UK economy shows unexpected strength in July, dampening recession fears
By Andy Bruce, Jonathan Cable
FILE PHOTO: Workers using a crane can be seen inspecting part of the roof of the Houses of Parliament in London, Britain February 7, 2019. REUTERS/Henry Nicholls/File Photo
LONDON (Reuters) - Britain’s economy picked up more than expected in July, data showed on Monday, dampening fears that it will succumb to its first recession since the financial crisis as the Brexit crisis escalates.
Economic output in July alone was 0.3% higher than in June, the Office for National Statistics (ONS) said, marking the biggest rise since January and topping all forecasts in a Reuters poll of economists that had pointed to a 0.1% increase.
The pound inched higher against the dollar on the figures, which showed the expansion was driven by the dominant services sector — although the ONS said the underlying picture showed its growth weakening through 2019.
“While the figures are far from stellar, after a contraction in the second quarter the chances that we see a negative GDP print in the third have now dropped significantly, meaning that a technical recession will likely be avoided,” said David Cheetham, chief market analyst at online broker XTB.
The world’s fifth-biggest economy shrank in the second quarter, a hangover from a stockpiling boom in advance of the original March Brexit deadline.
While most economists think modest growth will return in the current quarter, a slew of downbeat surveys has shown business activity wilting during the Brexit crisis, especially in August. They point to a risk that the economy will contract again, which would officially herald a recession.
The ONS said gross domestic product in the three months to July was flat compared with the previous three-month period. A Reuters poll of economists had pointed to a 0.1% contraction.
Last month, the Bank of England forecast that economic output would grow 0.3% in the third quarter, although its forecast for zero growth in the second quarter proved to be too optimistic.
Besides the political crisis at home, the outlook for the economy has dimmed further because of trade tensions between the United States and China.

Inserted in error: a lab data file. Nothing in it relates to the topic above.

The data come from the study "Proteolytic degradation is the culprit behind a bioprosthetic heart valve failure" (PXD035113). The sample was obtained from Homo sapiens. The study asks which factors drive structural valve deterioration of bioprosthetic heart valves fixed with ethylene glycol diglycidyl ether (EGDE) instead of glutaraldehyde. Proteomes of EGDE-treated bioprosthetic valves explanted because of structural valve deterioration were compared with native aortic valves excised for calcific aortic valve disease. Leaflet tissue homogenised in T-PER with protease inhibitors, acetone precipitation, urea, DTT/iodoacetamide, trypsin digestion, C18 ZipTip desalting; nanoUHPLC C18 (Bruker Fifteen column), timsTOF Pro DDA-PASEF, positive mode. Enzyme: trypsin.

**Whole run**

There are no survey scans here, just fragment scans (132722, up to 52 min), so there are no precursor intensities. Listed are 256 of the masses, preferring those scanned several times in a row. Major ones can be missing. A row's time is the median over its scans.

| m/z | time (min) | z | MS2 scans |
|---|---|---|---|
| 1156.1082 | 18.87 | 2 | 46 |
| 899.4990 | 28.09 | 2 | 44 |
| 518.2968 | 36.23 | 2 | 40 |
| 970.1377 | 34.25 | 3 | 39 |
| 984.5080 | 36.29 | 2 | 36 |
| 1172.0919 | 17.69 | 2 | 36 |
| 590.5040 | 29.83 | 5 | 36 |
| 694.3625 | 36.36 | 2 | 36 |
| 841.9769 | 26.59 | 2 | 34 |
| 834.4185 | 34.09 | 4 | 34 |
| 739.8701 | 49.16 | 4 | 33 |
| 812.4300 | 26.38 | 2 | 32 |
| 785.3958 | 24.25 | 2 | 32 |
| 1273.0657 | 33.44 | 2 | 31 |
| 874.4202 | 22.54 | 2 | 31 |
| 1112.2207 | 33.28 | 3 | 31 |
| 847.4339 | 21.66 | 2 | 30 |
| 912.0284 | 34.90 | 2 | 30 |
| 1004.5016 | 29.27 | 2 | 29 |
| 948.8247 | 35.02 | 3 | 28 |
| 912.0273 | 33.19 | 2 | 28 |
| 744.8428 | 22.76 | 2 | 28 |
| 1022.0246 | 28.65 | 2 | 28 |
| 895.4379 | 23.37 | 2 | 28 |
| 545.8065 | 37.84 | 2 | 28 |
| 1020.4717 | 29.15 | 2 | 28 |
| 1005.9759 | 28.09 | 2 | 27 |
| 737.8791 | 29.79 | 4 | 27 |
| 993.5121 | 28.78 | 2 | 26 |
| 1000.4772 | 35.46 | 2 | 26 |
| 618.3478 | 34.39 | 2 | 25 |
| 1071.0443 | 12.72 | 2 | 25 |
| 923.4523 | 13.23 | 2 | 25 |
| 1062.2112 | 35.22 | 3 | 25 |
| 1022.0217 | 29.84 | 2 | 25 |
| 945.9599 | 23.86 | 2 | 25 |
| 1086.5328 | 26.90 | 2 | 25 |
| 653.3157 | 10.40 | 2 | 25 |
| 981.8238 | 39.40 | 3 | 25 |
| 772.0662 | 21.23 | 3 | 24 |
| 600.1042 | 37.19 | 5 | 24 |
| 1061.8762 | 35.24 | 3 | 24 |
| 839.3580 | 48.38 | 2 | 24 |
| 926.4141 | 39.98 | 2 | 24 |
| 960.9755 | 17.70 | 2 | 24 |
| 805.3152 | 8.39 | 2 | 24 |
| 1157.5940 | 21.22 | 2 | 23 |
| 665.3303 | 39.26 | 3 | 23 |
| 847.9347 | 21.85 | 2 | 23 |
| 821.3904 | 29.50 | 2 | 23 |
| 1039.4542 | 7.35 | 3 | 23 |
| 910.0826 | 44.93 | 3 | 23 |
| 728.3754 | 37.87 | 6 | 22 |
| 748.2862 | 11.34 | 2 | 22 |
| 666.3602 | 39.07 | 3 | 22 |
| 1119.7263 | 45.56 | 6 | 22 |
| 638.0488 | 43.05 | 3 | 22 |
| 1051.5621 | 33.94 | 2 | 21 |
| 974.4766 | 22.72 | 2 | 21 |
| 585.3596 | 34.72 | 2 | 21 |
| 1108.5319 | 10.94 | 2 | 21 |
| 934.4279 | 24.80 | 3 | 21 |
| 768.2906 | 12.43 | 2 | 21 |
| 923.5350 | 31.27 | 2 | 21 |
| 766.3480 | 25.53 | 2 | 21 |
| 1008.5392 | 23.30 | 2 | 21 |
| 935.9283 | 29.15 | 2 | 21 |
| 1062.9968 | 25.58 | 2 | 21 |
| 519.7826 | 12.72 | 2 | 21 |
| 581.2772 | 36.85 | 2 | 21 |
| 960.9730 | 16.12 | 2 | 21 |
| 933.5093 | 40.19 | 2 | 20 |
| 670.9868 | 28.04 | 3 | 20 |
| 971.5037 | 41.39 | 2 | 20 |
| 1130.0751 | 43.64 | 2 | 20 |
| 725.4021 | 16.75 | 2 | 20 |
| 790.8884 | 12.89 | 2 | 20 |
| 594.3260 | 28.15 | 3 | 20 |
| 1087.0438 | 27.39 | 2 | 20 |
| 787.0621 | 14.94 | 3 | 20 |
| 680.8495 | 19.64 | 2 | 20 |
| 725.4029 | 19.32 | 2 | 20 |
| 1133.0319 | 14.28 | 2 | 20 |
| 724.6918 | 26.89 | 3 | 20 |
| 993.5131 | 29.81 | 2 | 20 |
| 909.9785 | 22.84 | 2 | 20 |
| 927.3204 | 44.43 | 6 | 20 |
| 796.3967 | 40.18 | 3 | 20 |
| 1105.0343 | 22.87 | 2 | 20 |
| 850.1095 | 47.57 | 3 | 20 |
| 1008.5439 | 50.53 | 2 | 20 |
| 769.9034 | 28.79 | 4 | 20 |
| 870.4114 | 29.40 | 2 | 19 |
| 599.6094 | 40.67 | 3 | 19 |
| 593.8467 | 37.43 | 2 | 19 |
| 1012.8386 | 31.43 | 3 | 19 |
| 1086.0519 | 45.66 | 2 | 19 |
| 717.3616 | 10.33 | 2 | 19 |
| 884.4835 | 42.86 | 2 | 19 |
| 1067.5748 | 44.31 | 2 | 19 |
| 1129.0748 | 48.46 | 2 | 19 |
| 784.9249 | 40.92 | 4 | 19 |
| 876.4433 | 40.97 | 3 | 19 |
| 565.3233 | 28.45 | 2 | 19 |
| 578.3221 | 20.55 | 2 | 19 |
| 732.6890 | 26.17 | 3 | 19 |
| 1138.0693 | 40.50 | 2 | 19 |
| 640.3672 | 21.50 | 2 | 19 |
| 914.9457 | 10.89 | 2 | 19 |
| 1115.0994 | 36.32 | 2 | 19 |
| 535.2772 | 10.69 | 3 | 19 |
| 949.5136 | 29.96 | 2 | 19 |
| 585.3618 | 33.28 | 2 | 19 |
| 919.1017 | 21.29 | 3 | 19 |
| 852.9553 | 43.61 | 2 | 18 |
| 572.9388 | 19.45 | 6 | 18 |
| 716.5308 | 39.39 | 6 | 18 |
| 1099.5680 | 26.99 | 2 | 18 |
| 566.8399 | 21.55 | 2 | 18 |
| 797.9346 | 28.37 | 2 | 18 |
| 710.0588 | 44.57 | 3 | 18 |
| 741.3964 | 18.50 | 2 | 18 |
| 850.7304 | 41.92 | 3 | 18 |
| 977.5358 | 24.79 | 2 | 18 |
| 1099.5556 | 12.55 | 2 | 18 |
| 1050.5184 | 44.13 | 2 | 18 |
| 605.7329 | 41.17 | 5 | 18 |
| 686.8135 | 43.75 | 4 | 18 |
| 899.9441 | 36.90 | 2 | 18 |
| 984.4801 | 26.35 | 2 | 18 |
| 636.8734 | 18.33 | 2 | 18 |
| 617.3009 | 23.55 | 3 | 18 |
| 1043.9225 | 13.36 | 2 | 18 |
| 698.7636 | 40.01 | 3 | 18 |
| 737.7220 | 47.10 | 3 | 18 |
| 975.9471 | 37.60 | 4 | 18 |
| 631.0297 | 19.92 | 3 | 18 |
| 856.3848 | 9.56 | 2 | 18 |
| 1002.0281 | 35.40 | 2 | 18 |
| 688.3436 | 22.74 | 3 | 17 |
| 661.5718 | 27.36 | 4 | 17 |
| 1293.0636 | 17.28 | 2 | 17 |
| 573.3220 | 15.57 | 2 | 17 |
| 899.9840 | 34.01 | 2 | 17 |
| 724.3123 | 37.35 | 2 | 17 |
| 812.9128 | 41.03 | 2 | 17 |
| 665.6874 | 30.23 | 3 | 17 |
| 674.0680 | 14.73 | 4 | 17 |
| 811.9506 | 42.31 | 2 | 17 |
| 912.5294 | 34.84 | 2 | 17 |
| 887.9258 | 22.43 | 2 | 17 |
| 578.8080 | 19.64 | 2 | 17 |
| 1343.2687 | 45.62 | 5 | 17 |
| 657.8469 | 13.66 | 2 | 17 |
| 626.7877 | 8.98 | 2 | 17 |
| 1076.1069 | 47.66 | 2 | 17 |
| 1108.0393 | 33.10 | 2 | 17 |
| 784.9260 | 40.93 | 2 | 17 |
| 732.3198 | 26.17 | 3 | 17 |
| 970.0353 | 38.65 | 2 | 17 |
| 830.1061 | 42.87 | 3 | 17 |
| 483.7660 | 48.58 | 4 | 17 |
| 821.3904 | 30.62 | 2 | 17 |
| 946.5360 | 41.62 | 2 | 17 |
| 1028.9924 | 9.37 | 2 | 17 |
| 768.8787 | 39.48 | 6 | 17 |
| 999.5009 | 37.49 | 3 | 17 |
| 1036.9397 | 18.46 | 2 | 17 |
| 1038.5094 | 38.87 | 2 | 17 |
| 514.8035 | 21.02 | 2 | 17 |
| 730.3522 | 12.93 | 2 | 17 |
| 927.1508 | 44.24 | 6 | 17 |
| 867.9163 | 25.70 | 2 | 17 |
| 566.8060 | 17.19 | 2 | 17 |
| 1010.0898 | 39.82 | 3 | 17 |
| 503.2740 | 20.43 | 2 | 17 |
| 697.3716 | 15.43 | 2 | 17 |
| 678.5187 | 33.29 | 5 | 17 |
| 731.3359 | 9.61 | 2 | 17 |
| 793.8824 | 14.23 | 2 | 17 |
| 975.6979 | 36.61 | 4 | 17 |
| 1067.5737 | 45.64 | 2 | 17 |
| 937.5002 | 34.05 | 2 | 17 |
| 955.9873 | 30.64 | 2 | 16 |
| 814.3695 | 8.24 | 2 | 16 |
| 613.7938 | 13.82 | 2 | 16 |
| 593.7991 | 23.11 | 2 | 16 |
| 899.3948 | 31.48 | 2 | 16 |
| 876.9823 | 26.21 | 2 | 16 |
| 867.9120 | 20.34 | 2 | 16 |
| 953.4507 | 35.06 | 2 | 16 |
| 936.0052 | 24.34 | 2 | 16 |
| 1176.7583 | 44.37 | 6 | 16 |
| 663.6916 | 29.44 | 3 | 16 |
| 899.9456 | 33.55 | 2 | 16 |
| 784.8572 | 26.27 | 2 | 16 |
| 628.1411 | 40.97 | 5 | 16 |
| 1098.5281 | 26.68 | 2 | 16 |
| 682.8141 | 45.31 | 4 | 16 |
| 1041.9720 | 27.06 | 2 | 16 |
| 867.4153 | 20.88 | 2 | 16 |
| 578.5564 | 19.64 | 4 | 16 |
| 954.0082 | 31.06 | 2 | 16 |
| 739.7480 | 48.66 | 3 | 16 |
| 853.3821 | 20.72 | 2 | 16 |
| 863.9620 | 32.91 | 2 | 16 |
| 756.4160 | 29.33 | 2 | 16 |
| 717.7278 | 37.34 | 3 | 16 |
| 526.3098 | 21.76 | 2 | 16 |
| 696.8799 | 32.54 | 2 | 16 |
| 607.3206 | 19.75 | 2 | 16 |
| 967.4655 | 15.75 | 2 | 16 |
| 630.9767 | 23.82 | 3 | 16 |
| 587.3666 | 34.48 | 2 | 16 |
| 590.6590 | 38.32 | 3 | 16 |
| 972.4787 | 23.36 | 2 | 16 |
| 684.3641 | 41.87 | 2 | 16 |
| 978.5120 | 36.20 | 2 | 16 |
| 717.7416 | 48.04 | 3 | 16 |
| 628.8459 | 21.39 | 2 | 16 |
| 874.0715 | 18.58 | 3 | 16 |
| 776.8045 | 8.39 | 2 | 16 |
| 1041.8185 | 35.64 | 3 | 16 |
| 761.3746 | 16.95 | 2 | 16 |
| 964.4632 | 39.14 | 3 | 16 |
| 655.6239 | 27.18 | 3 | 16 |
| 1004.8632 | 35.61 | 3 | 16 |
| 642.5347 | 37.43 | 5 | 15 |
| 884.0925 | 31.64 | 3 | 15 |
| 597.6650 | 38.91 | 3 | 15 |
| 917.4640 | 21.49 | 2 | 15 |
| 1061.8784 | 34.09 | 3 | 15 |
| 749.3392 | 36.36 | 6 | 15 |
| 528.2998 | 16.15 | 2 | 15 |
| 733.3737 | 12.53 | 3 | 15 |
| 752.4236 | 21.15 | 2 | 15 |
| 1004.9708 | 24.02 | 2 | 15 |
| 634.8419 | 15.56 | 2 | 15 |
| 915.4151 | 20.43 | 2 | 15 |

Wednesday’s data showed the services sector, which accounts for almost 80% of British economic output, expanded 0.3% in July after four months of stagnation, the biggest upturn since November 2018.
Manufacturing output increased unexpectedly last month, rising 0.3% in monthly terms, while the construction industry also fared better than expected, posting a 0.5% rise in output.
Separate figures showed the goods trade deficit increased in July to 9.144 billion pounds from 8.920 billion pounds in June, although this was still a little less than the 9.55 billion pounds deficit economists had forecast.
Hong Kong protesters call on former ruler Britain to pressure ChinaBy Nick Macfie Riot police is seen during a demonstration in Tin Shui Wai in Hong Kong, China, September 14, 2019. REUTERS/Amr Abdallah Dalsh HONG KONG (Reuters) - Hong Kong protesters are expected to rally outside the British...READ MORE...
Australian jailed in Iran identified as Melbourne University academicBy Will Ziebell MELBOURNE (Reuters) - A British-Australian woman jailed in Iran has been identified as Kylie Moore-Gilbert, a specialist in Middle East politics at the University of Melbourne. The academic's family issued a...READ MORE...
Johnson, likening himself to Incredible Hulk, vows Oct. 31 Brexit FILE PHOTO: British Prime Minister Boris Johnson marks London International Shipping Week in London, Britain September 12, 2019. Johnson is pushing for a snap election. Daniel Leal-Olivas/Pool via REUTERS/File Photo LONDON (Reuters)...READ MORE...
Thieves steal $5 million gold toilet from Britain's Blenheim Palace LONDON (Reuters) - Burglars have stolen a fully-functional 18-carat gold toilet from Britain’s Blenheim Palace, where it had been installed as an art exhibit, police said on Saturday. The toilet, valued at more than $5 million,...READ MORE...